We are urging students, parents and carers to make sure that young people have received their meningitis vaccinations before starting college and university this year.
15-24 years olds are in the second highest risk group of contracting meningitis, making it as important as ever to raise awareness amongst students.
When students start university and mix with a lot of other young people, the chances of bacteria passing between them increases. Meningococcal bacteria can cause meningitis and septicaemia (blood poisoning) which can kill within hours.
The UK Health Security Agency (UKHSA) recently revealed that 1 in 8 young people starting college or university haven’t received their MenACWY vaccination, which protects against four strains of meningitis and is routinely given to school students in years 9 or 10.
Check with GP
There are many reasons students may miss getting their jabs, so it’s really important that students or parents check with their GP if they have received it before leaving for university.
Unfortunately, there’s no vaccination that can protect against all types of meningitis. So it’s incredibly important that students also know the signs and symptoms, which can include headache, nausea, vomiting, muscle pain, stomach cramps and fever with cold hands and feet, and seek urgent medical attention if they are worried.
Sophia Spiers was in her first year at Manchester university when she woke up with what she thought was a sickness bug. She quickly realised it was something far more serious when she developed a terrible headache.
It wasn’t until Sophia took a call from her mum and she realised that Sophia could hardly speak that anyone else was alerted to the seriousness of her condition.
Sophia says, “Mum realised it was very serious so got me to text my flat mates asking for help. I just about managed to get a distress message of ‘Help 111’ through to the flat mate group chat.”
Luckily for Sophia two of her flatmates rushed to assist her and an ambulance was called. She was diagnosed with sepsis at the hospital, and the next day it was confirmed Sophia had MenB.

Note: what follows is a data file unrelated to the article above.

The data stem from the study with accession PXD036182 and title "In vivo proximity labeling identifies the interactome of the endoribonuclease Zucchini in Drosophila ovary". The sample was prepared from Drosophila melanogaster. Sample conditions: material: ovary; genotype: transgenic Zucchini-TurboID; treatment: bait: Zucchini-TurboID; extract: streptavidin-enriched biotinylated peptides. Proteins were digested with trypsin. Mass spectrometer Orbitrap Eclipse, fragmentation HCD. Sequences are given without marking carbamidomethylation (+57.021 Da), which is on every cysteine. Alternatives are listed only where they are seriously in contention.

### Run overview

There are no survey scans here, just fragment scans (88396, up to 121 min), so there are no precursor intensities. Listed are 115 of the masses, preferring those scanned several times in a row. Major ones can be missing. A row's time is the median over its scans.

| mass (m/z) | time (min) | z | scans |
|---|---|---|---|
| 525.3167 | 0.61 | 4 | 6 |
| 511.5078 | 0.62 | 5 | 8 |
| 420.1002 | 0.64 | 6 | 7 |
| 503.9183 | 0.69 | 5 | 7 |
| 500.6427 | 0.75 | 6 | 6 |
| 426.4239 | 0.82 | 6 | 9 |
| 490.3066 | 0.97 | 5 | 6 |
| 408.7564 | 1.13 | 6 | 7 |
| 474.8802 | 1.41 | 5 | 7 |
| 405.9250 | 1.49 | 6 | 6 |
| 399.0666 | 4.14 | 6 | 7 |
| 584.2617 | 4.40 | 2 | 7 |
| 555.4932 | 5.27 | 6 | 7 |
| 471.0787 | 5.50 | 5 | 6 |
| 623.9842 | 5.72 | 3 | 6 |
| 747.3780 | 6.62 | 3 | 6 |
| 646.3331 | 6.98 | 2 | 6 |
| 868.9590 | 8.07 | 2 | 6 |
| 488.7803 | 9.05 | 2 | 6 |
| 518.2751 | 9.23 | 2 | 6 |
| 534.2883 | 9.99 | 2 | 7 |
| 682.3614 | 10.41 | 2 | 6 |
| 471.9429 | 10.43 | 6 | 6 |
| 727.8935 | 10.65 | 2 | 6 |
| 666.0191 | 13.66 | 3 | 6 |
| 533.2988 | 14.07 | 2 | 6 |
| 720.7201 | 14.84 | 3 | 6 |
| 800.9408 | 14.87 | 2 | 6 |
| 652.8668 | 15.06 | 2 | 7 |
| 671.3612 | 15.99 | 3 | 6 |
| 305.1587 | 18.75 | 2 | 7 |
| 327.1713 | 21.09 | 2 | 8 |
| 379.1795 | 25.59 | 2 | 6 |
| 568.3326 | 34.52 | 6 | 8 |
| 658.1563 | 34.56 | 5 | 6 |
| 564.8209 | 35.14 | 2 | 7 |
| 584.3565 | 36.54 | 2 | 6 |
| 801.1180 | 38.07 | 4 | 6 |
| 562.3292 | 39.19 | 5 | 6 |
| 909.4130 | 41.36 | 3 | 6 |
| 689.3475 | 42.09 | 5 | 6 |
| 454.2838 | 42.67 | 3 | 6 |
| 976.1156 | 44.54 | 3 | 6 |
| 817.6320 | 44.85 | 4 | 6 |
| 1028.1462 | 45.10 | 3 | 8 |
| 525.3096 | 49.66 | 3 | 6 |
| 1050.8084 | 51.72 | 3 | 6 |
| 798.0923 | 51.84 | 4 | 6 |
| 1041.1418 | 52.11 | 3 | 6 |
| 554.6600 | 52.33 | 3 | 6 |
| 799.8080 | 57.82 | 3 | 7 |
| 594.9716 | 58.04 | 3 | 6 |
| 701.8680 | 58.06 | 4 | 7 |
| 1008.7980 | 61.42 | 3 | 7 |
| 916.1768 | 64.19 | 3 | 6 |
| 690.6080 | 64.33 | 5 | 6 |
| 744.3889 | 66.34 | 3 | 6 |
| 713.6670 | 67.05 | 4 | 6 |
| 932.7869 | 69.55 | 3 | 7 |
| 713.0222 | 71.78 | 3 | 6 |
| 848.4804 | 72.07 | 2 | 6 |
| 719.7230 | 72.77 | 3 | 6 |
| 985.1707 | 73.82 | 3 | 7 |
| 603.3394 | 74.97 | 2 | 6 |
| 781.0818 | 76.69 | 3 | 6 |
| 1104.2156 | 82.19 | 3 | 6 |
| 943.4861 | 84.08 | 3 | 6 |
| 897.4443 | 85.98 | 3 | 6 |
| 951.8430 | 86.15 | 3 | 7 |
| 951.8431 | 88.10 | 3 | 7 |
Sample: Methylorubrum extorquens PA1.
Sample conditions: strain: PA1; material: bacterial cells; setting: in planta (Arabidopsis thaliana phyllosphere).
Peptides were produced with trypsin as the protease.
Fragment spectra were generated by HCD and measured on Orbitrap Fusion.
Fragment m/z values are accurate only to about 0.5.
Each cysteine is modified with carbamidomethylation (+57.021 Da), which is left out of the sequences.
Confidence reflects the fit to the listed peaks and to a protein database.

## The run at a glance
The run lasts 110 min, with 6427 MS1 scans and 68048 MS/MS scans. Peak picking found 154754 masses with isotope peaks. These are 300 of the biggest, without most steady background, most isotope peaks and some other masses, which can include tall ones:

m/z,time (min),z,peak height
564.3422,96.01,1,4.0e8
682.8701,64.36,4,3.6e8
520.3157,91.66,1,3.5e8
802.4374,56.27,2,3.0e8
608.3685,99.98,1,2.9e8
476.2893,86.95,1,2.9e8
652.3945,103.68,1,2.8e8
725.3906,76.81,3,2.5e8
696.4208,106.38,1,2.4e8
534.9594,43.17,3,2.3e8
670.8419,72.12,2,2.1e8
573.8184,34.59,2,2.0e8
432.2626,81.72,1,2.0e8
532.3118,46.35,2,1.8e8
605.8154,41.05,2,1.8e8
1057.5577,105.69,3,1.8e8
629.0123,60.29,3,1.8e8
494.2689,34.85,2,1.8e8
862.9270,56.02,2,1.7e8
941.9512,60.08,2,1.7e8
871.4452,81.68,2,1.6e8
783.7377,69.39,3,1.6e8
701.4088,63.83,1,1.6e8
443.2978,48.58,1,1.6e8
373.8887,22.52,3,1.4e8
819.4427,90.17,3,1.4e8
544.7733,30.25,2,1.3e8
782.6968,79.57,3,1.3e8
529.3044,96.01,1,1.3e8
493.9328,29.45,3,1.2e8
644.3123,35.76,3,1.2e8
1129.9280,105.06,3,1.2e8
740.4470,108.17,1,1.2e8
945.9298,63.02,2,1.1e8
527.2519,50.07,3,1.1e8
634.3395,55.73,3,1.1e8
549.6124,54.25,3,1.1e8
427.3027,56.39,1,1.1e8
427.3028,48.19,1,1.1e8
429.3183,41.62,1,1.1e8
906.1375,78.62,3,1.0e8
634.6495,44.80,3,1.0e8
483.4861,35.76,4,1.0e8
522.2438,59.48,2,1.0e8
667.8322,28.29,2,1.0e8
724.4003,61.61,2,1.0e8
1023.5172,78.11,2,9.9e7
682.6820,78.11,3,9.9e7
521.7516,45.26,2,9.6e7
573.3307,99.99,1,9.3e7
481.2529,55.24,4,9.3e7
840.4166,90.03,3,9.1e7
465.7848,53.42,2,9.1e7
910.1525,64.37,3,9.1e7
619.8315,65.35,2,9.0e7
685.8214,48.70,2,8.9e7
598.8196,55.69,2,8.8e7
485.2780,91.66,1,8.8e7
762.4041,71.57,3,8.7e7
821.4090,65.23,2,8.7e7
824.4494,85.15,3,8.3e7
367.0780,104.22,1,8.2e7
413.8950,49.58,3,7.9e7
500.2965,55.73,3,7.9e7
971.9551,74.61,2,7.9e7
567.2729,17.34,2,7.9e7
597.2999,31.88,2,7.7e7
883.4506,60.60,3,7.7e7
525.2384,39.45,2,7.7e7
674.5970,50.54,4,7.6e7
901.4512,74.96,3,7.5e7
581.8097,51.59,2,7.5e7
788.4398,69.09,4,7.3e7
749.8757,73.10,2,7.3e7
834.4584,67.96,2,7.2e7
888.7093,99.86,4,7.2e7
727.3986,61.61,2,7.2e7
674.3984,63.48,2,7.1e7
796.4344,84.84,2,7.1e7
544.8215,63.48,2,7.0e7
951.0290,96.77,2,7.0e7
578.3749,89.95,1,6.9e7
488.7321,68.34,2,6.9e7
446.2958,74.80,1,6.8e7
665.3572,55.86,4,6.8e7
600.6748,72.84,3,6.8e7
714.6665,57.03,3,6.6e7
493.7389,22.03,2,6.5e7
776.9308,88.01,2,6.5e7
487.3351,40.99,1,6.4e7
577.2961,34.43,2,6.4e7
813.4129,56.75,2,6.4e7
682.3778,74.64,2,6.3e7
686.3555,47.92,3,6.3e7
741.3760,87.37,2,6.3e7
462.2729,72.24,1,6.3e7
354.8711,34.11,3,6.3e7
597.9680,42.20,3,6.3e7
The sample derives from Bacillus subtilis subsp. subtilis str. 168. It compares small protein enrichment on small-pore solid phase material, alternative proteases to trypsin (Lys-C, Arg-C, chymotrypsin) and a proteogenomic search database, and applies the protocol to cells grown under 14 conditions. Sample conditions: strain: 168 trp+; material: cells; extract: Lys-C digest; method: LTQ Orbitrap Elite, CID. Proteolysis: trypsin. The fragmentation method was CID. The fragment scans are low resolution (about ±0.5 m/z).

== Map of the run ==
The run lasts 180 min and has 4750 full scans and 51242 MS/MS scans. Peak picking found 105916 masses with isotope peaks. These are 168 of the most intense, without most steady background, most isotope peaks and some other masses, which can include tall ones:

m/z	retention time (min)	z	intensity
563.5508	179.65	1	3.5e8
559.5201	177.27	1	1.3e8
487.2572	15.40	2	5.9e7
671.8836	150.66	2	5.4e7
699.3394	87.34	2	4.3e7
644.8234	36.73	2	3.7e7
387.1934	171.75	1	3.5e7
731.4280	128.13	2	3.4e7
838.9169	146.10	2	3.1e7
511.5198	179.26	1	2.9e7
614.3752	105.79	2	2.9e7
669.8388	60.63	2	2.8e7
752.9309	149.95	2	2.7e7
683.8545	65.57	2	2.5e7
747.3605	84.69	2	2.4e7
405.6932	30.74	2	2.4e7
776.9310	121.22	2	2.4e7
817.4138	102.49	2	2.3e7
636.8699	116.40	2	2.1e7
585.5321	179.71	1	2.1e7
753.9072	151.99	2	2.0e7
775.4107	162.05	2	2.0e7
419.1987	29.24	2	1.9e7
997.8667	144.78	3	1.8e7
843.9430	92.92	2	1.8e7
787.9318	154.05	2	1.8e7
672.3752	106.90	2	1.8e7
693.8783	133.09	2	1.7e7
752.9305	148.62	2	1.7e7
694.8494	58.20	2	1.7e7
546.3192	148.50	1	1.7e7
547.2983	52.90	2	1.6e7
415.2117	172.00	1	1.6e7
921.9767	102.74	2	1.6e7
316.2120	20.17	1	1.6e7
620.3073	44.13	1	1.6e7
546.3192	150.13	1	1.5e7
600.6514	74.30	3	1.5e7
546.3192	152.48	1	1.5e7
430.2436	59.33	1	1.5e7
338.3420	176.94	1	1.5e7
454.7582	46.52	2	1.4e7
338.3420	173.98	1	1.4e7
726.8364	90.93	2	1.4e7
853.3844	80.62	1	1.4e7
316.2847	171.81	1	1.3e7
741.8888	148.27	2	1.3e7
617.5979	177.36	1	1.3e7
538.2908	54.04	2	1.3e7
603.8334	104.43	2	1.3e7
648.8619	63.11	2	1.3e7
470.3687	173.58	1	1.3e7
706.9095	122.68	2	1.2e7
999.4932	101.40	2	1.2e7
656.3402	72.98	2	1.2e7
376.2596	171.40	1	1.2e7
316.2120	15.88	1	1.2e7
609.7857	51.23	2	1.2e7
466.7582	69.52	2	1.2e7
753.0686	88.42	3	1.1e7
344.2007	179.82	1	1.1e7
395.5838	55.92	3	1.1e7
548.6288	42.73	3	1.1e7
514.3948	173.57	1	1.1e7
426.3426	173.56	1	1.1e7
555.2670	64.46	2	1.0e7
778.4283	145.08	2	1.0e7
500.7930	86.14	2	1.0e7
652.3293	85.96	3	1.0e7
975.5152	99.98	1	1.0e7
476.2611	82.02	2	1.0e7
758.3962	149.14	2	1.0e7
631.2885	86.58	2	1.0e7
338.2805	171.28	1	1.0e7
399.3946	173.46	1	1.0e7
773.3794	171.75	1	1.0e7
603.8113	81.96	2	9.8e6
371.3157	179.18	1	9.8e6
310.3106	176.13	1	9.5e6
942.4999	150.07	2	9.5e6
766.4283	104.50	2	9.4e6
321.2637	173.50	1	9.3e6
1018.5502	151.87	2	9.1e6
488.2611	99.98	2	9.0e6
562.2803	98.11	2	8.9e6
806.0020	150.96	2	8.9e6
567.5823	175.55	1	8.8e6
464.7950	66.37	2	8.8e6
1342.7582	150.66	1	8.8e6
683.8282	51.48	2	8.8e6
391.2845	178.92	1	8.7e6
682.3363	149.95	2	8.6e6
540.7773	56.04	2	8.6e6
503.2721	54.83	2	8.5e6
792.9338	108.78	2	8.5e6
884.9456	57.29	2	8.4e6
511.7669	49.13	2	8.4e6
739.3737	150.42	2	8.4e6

After three days in intensive care Sophia was moved to a high dependency unit where she received emergency surgery due to the sepsis she had contracted. She had also become permanently deaf in her right ear.
Only a month later Sophia was readmitted to hospital with complications from her meningitis experience. Thankfully, she is now recovering well and is keen to spread awareness to other young people about the importance of getting their jabs and knowing the symptoms of meningitis.
Sophia had received her infant and secondary school MenACWY vaccines but, unfortunately, there is currently no MenB vaccine (which protects against meningococcal group B) available on the NHS vaccine programme for teenagers, even though it is the most prevalent form on meningitis in young people.
Sophia says, “I am really keen to spread awareness about MenB, as this is the type of meningitis I got.
“I was given the MenACWY vaccine as a baby and in secondary school but the MenB vaccination has only been available to babies since 2015, and there’s not one offered to older kids.
“I think it’s so important that university students understand the signs of symptoms of MenB, as they are in a high-risk category to catch it.”
Since the easing of lockdown restrictions, we have seen a concerning rise in cases of MenB among young people so it is vital that we continue to raise awareness of the risks.
Our student campaign 2023 aims to empower young people to act and seek urgent medical help if someone is ill and getting worse. We are calling for all young people at college and university to get their jabs, be aware of the symptoms, and look out for each other. Why? Because it could save lives.
For more information and resources for students, young people, carers and universities please visit our Students and Universities pages.
Read Sophia's story.